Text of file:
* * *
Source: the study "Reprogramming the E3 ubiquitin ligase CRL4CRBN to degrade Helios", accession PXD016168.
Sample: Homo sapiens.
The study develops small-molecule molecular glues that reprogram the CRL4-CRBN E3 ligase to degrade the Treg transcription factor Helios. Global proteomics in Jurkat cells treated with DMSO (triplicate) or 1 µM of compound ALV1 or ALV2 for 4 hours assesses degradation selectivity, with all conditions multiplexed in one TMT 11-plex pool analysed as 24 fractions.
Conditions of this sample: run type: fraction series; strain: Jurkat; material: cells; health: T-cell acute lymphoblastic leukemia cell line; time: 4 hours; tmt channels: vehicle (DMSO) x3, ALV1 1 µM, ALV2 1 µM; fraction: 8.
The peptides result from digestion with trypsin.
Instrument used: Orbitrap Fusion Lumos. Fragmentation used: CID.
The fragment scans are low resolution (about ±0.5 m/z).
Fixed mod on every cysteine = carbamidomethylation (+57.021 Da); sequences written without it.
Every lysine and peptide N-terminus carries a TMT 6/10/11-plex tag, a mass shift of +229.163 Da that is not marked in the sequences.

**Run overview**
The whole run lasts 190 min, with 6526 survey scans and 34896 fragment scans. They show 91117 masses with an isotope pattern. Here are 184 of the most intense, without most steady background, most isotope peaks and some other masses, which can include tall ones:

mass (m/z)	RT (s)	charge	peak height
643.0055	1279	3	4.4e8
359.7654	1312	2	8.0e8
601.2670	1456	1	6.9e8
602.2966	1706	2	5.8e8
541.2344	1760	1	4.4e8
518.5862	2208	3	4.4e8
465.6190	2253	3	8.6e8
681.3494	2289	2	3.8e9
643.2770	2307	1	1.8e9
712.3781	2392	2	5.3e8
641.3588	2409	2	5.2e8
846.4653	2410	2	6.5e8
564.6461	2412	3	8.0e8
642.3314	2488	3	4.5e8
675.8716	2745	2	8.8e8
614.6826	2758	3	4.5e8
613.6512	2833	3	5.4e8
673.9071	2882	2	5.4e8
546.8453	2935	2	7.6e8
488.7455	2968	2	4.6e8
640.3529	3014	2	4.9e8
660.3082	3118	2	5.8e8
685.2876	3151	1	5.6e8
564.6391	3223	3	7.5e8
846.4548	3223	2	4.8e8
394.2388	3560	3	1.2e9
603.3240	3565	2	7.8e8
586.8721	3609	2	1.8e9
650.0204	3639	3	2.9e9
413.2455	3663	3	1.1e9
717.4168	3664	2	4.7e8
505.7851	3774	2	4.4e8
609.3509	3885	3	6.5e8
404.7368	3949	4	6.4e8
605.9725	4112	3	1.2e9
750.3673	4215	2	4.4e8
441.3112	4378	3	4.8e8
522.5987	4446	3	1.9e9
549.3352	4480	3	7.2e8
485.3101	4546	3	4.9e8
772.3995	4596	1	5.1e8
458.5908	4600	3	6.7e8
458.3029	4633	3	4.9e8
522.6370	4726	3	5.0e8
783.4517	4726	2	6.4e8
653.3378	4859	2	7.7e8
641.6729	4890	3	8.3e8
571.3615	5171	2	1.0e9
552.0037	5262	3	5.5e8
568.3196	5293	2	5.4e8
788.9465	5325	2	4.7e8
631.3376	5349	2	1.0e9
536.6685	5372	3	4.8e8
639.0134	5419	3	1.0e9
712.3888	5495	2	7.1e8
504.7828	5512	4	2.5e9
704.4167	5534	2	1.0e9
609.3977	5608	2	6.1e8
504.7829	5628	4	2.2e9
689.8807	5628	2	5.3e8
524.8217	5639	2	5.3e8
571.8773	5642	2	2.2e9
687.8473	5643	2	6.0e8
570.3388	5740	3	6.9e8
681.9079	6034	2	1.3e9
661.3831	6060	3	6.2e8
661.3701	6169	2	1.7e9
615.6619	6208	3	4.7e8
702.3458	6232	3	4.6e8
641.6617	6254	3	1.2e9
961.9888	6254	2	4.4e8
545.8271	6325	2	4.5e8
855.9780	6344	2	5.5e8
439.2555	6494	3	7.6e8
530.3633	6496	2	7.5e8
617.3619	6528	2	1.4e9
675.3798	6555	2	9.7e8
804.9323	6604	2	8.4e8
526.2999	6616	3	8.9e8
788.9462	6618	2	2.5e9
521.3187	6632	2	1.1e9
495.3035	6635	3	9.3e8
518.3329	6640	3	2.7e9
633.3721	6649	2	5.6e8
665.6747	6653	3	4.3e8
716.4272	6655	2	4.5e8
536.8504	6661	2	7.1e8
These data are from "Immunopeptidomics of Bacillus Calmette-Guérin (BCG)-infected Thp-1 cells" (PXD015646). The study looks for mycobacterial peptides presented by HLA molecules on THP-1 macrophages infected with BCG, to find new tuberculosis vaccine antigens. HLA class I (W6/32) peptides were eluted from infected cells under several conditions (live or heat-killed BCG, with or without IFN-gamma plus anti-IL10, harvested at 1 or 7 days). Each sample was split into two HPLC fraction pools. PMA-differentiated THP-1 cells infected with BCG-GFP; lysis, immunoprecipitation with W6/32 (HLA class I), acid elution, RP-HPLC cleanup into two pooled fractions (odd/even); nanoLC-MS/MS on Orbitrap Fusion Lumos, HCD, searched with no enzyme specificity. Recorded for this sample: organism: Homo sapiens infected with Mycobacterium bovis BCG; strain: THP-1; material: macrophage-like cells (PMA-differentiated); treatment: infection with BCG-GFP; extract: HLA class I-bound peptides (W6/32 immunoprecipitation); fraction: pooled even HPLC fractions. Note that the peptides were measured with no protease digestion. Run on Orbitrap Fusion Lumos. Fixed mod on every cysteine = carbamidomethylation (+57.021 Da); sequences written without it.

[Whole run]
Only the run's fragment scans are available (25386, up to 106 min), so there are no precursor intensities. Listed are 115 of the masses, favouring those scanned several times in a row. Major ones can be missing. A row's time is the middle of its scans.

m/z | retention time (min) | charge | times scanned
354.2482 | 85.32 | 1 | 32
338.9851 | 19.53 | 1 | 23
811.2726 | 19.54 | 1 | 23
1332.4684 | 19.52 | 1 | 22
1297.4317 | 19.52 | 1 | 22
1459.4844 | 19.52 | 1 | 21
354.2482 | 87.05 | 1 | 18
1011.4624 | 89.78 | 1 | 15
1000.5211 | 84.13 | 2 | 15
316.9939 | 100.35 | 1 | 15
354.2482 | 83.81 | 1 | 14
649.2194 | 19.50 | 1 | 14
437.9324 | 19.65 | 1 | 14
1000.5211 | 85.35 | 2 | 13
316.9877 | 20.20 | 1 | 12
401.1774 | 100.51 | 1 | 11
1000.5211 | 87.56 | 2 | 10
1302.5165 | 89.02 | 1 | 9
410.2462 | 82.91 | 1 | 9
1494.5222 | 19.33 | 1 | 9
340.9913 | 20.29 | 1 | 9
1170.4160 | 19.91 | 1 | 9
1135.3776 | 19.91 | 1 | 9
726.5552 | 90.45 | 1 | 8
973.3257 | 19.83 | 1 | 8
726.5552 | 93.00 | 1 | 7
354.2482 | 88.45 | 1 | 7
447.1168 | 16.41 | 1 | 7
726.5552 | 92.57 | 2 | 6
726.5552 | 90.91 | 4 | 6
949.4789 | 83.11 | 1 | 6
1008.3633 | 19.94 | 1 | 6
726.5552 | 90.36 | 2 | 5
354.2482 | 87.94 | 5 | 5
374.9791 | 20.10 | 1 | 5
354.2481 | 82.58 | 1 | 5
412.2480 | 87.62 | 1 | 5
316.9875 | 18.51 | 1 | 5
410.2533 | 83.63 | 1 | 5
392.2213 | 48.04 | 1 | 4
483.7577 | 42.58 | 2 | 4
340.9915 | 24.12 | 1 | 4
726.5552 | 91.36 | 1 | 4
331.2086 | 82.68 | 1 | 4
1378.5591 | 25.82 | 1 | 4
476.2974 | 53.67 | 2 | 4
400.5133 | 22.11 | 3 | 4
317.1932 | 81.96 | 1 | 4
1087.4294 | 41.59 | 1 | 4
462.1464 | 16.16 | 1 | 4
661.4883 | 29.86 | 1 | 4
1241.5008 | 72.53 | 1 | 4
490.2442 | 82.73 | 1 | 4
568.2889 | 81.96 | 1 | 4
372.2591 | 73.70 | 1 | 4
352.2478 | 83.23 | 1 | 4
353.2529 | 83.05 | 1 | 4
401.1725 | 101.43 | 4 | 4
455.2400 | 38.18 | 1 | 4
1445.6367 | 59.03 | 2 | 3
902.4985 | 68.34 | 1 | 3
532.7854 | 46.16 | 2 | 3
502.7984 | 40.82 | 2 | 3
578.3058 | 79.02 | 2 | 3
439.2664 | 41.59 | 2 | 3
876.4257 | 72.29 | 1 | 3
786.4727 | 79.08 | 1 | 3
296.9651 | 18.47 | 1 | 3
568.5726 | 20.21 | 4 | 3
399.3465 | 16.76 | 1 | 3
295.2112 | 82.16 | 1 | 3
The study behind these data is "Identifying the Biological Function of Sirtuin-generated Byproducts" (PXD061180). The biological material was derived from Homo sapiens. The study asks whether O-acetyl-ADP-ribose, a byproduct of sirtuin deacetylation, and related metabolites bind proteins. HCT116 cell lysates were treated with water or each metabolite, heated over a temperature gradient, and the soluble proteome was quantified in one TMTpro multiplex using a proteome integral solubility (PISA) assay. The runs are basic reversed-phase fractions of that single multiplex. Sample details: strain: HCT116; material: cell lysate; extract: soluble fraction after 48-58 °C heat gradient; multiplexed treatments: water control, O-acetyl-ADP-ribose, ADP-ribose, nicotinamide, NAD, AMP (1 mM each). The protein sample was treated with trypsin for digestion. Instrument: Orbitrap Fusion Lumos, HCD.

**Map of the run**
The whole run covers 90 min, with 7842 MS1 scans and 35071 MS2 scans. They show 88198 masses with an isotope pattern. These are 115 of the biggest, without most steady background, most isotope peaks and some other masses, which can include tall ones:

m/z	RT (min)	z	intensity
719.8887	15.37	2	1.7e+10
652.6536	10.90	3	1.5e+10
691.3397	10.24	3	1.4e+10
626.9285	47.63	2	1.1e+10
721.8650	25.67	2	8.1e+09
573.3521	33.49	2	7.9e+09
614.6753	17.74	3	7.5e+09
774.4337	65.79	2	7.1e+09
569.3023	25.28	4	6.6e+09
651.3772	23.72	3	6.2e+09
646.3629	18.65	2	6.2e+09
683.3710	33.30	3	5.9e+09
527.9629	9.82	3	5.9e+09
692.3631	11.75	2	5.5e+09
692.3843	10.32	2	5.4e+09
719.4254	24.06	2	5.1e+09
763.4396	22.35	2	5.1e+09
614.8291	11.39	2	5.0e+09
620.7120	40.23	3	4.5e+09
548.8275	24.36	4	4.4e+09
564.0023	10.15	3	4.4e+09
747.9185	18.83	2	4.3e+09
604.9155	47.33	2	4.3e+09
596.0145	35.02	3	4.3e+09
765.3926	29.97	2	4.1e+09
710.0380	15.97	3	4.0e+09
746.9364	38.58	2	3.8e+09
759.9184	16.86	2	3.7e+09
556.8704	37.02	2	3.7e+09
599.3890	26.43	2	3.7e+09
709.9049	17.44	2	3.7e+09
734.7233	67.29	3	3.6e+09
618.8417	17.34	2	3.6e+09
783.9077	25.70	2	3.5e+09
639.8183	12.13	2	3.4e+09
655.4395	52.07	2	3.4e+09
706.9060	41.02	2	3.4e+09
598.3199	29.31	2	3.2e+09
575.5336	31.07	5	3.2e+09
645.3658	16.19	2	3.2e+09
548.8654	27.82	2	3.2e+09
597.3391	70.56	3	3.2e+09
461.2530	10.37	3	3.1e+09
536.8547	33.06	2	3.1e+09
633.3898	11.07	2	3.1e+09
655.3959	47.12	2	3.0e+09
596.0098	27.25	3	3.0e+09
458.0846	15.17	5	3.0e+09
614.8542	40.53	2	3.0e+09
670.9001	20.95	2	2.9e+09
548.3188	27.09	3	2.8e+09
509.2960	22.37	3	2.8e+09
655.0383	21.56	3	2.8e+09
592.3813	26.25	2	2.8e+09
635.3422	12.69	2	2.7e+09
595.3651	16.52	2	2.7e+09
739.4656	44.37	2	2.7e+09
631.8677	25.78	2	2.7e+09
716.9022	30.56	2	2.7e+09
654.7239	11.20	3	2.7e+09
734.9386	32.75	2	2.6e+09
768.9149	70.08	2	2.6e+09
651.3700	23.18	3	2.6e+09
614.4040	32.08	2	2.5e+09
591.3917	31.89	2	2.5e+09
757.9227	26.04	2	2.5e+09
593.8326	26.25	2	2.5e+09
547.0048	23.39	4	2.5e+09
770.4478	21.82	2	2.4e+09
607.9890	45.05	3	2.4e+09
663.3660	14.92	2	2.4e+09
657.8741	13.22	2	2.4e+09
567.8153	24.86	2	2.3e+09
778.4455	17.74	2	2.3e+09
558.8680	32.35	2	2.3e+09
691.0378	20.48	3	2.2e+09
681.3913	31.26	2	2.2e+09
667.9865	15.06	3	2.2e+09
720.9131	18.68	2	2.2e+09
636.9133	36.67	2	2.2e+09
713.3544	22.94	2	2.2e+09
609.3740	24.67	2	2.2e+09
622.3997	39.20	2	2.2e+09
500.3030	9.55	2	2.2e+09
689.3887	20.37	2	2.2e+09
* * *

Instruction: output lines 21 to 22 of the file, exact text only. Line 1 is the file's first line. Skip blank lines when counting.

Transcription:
643.2770	2307	1	1.8e9
712.3781	2392	2	5.3e8